Wickham Point, a rocky headland at the southern end of the Sunshine Coast, is a fairly reliable site for two of the much sought after wader species in south-east Queensland, Wandering Tattler and Sooty Oystercatcher. This headland lies between Kings Beach and Shelly Beach and is best accessed from the latter location. Care should be taken when walking on the rocks, as they are very slippery when wet.
This general area is popular for swimming, fishing and other recreational activities and some disturbance to the birds can be expected on weekends. It is therefore advisable to schedule a visit for the middle of the week. On most days, up to six Sooty Oystercatcher can be seen roosting or feeding here. The Wandering Tattler is perfectly camouflaged but a teetering tail or a nervous flight to a safer roost betrays its whereabouts. Up to six of this species have been seen during summer. On very high tides, a walk on the rocks becomes a wade around the headland. It is then that the high tide roosts are close to the walking path and Wandering Tattler and Sooty Oystercatcher are more easily seen.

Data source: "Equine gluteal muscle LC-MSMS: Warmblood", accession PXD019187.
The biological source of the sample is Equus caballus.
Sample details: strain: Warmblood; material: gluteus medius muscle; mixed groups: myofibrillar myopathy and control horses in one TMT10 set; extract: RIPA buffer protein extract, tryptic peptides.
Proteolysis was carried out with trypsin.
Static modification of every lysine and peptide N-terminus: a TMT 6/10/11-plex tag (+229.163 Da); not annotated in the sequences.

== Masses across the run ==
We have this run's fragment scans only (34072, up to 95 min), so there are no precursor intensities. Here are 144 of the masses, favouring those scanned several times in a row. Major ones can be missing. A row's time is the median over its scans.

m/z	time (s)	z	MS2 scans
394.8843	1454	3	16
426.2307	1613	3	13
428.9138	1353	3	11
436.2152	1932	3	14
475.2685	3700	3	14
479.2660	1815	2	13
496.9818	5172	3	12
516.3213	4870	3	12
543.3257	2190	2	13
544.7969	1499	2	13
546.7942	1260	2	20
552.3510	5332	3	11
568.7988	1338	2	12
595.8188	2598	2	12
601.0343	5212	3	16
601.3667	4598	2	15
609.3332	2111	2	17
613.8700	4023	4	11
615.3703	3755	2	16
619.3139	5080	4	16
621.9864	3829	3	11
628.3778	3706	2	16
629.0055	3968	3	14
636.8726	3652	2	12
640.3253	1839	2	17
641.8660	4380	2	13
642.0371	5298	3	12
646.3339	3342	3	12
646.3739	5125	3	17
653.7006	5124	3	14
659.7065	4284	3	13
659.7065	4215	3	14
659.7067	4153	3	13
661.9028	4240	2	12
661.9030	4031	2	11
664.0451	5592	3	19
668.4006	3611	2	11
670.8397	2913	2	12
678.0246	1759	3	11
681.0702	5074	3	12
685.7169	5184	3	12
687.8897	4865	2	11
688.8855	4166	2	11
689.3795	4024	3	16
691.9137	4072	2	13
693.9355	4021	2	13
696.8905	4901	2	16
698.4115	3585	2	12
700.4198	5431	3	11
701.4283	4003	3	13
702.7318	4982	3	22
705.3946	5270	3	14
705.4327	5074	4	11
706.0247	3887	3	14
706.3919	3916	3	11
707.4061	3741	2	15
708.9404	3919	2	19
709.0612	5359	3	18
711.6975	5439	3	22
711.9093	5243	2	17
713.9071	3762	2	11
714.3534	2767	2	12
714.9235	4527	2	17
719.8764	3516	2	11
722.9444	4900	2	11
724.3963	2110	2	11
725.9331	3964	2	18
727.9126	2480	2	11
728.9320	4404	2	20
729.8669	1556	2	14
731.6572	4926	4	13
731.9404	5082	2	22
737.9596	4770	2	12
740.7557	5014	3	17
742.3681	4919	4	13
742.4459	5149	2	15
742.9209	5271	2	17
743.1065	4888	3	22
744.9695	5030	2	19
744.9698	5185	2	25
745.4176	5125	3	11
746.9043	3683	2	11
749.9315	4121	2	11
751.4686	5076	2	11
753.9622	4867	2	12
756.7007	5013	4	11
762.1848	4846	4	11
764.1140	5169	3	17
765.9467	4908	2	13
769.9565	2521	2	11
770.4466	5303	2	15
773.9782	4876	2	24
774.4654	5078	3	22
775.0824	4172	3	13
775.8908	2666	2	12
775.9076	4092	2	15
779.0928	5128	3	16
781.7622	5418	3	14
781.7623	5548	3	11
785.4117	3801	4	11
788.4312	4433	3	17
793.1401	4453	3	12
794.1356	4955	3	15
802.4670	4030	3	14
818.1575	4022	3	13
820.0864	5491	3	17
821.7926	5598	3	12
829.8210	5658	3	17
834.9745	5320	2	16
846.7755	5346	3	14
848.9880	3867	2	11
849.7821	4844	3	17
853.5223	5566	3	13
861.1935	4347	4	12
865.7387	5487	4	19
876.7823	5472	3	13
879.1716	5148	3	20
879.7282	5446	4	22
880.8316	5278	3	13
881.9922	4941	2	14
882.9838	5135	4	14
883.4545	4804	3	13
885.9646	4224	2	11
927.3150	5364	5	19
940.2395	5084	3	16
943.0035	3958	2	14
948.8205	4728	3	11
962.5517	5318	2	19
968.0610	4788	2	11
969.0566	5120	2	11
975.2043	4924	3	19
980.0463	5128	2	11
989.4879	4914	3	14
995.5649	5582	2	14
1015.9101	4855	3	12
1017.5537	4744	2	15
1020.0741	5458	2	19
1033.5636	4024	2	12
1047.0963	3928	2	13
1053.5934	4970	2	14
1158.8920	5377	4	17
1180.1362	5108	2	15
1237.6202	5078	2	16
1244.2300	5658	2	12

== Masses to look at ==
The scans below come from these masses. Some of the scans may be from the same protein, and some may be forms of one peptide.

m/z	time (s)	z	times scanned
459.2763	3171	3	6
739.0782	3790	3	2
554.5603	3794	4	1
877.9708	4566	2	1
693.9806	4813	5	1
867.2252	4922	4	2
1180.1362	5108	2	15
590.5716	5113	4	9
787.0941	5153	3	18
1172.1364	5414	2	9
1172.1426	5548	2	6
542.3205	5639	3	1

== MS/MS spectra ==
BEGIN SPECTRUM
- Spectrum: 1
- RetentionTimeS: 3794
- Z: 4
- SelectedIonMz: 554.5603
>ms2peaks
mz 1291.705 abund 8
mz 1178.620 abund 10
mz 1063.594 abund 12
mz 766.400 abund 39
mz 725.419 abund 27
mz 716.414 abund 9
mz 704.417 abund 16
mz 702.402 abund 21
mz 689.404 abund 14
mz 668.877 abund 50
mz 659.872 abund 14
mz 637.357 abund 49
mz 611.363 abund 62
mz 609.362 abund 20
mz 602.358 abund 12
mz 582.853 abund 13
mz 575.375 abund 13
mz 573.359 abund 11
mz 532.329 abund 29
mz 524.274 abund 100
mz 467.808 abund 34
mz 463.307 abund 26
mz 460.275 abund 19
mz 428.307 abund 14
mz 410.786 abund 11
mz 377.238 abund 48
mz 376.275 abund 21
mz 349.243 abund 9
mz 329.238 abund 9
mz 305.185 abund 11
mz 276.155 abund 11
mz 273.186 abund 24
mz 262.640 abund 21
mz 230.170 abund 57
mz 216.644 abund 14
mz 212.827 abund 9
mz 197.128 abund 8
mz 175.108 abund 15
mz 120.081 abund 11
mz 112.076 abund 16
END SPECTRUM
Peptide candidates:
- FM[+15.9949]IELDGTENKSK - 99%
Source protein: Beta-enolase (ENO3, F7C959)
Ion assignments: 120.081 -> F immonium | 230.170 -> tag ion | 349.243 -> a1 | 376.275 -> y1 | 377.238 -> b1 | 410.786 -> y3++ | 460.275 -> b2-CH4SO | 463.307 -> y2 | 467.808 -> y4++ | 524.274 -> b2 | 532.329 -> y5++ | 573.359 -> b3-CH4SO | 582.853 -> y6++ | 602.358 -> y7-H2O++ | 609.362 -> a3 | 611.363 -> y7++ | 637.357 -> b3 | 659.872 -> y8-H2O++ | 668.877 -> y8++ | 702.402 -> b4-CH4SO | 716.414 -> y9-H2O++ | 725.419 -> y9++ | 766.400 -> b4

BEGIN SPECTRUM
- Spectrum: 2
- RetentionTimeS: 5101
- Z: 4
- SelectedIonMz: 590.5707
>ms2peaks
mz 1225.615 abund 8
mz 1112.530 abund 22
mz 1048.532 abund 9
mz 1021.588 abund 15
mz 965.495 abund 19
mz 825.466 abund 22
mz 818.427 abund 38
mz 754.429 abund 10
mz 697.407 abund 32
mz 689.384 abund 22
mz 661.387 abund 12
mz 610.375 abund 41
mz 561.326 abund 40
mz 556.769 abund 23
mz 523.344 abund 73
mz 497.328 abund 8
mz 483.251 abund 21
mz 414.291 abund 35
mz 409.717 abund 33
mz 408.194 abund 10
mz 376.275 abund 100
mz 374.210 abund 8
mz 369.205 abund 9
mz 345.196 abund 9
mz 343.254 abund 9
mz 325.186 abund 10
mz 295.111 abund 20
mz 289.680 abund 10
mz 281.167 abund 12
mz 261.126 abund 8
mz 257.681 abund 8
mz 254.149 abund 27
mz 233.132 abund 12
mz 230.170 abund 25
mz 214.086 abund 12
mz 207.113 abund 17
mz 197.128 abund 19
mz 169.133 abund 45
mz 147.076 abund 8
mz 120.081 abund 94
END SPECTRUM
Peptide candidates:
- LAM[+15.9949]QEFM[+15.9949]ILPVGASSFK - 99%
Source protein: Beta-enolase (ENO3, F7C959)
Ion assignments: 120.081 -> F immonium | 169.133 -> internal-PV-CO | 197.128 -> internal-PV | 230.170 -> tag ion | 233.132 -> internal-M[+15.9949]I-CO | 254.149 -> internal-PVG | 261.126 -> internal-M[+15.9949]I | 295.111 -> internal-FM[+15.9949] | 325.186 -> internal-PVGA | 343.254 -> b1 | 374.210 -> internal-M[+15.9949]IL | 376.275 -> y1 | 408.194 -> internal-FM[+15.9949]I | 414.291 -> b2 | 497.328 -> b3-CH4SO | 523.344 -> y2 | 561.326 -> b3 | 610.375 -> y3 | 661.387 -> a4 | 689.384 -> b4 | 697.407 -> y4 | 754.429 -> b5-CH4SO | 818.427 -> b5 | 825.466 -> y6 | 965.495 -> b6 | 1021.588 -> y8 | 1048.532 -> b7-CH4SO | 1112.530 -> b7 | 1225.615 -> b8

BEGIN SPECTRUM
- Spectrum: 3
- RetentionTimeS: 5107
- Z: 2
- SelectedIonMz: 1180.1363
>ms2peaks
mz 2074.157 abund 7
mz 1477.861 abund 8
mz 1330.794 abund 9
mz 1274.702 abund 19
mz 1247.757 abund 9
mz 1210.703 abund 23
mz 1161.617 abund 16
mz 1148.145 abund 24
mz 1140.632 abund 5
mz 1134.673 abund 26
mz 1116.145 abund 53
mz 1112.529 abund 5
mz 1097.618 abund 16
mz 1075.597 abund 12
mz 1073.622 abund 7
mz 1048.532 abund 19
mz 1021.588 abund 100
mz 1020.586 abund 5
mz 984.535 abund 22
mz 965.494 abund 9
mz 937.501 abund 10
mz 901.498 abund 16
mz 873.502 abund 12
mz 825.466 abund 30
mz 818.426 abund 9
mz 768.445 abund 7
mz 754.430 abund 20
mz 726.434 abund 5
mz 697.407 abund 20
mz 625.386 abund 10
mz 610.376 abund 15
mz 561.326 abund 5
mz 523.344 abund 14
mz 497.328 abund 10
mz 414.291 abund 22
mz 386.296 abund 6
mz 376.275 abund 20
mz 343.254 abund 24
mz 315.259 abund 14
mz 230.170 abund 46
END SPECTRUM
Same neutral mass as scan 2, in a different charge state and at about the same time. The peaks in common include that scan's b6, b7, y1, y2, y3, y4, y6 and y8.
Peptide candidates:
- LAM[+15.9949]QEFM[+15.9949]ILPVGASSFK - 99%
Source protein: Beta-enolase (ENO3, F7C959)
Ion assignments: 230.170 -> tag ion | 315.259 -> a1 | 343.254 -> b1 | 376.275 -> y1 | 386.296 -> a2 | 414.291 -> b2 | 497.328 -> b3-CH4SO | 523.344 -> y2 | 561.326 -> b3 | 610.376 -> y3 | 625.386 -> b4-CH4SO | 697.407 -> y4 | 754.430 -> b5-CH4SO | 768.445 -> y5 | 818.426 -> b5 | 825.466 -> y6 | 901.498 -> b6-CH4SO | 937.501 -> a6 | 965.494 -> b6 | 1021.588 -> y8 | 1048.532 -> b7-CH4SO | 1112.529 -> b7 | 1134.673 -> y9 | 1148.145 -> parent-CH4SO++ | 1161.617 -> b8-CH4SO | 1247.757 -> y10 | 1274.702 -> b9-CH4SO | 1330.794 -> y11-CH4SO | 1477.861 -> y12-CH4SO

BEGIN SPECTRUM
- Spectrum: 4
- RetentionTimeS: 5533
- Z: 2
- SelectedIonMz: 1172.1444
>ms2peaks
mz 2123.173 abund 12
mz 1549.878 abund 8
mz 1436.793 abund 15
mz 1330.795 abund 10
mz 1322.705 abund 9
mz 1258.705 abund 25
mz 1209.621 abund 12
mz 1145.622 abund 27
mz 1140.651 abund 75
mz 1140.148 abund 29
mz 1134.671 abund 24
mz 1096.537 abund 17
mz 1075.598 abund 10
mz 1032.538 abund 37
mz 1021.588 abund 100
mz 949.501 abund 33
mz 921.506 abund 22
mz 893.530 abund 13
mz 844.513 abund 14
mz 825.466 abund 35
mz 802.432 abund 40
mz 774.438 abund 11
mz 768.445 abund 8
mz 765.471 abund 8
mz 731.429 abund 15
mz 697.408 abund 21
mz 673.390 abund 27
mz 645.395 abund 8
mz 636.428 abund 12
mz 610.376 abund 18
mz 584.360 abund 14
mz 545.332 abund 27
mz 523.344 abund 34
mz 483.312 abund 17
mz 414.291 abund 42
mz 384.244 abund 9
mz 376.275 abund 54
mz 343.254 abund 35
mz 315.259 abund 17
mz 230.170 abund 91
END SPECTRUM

While at the headland, take time to observe other birds usually seen here. Crested Tern gather on the rocks in quite large numbers (300 +), especially from August to October. White and dark morphs of the Eastern Reef Egret are also commonly seen. White-faced Heron make regular forays onto the rocks and Striated Heron hide in the screw-pine (Pandanus tectorius). Diving terns and the occasional Australasian Gannet can be seen, especially when shoals of fish are close to shore or near Bray’s Rock.
How to get there: From Brisbane, drive north along the Bruce Highway for about 80 km. Take the Caloundra exit and follow Caloundra Road for about 11 km to Kings Beach, continuing past the ANZAC Memorial on the Esplanade until reaching Shelly Beach.
Site coordinates: Lat 26º 48’ 04” S, Long 153º 09’ 01” E.
Amenities/access: The nearest toilet and picnic facilities are located at Shelly Beach. This site is not easily accessible for disabled people because of its rocky nature.
Wader species: Wandering Tattler and Sooty Oystercatcher.
Other species: Eastern Reef Egret and Striated Heron.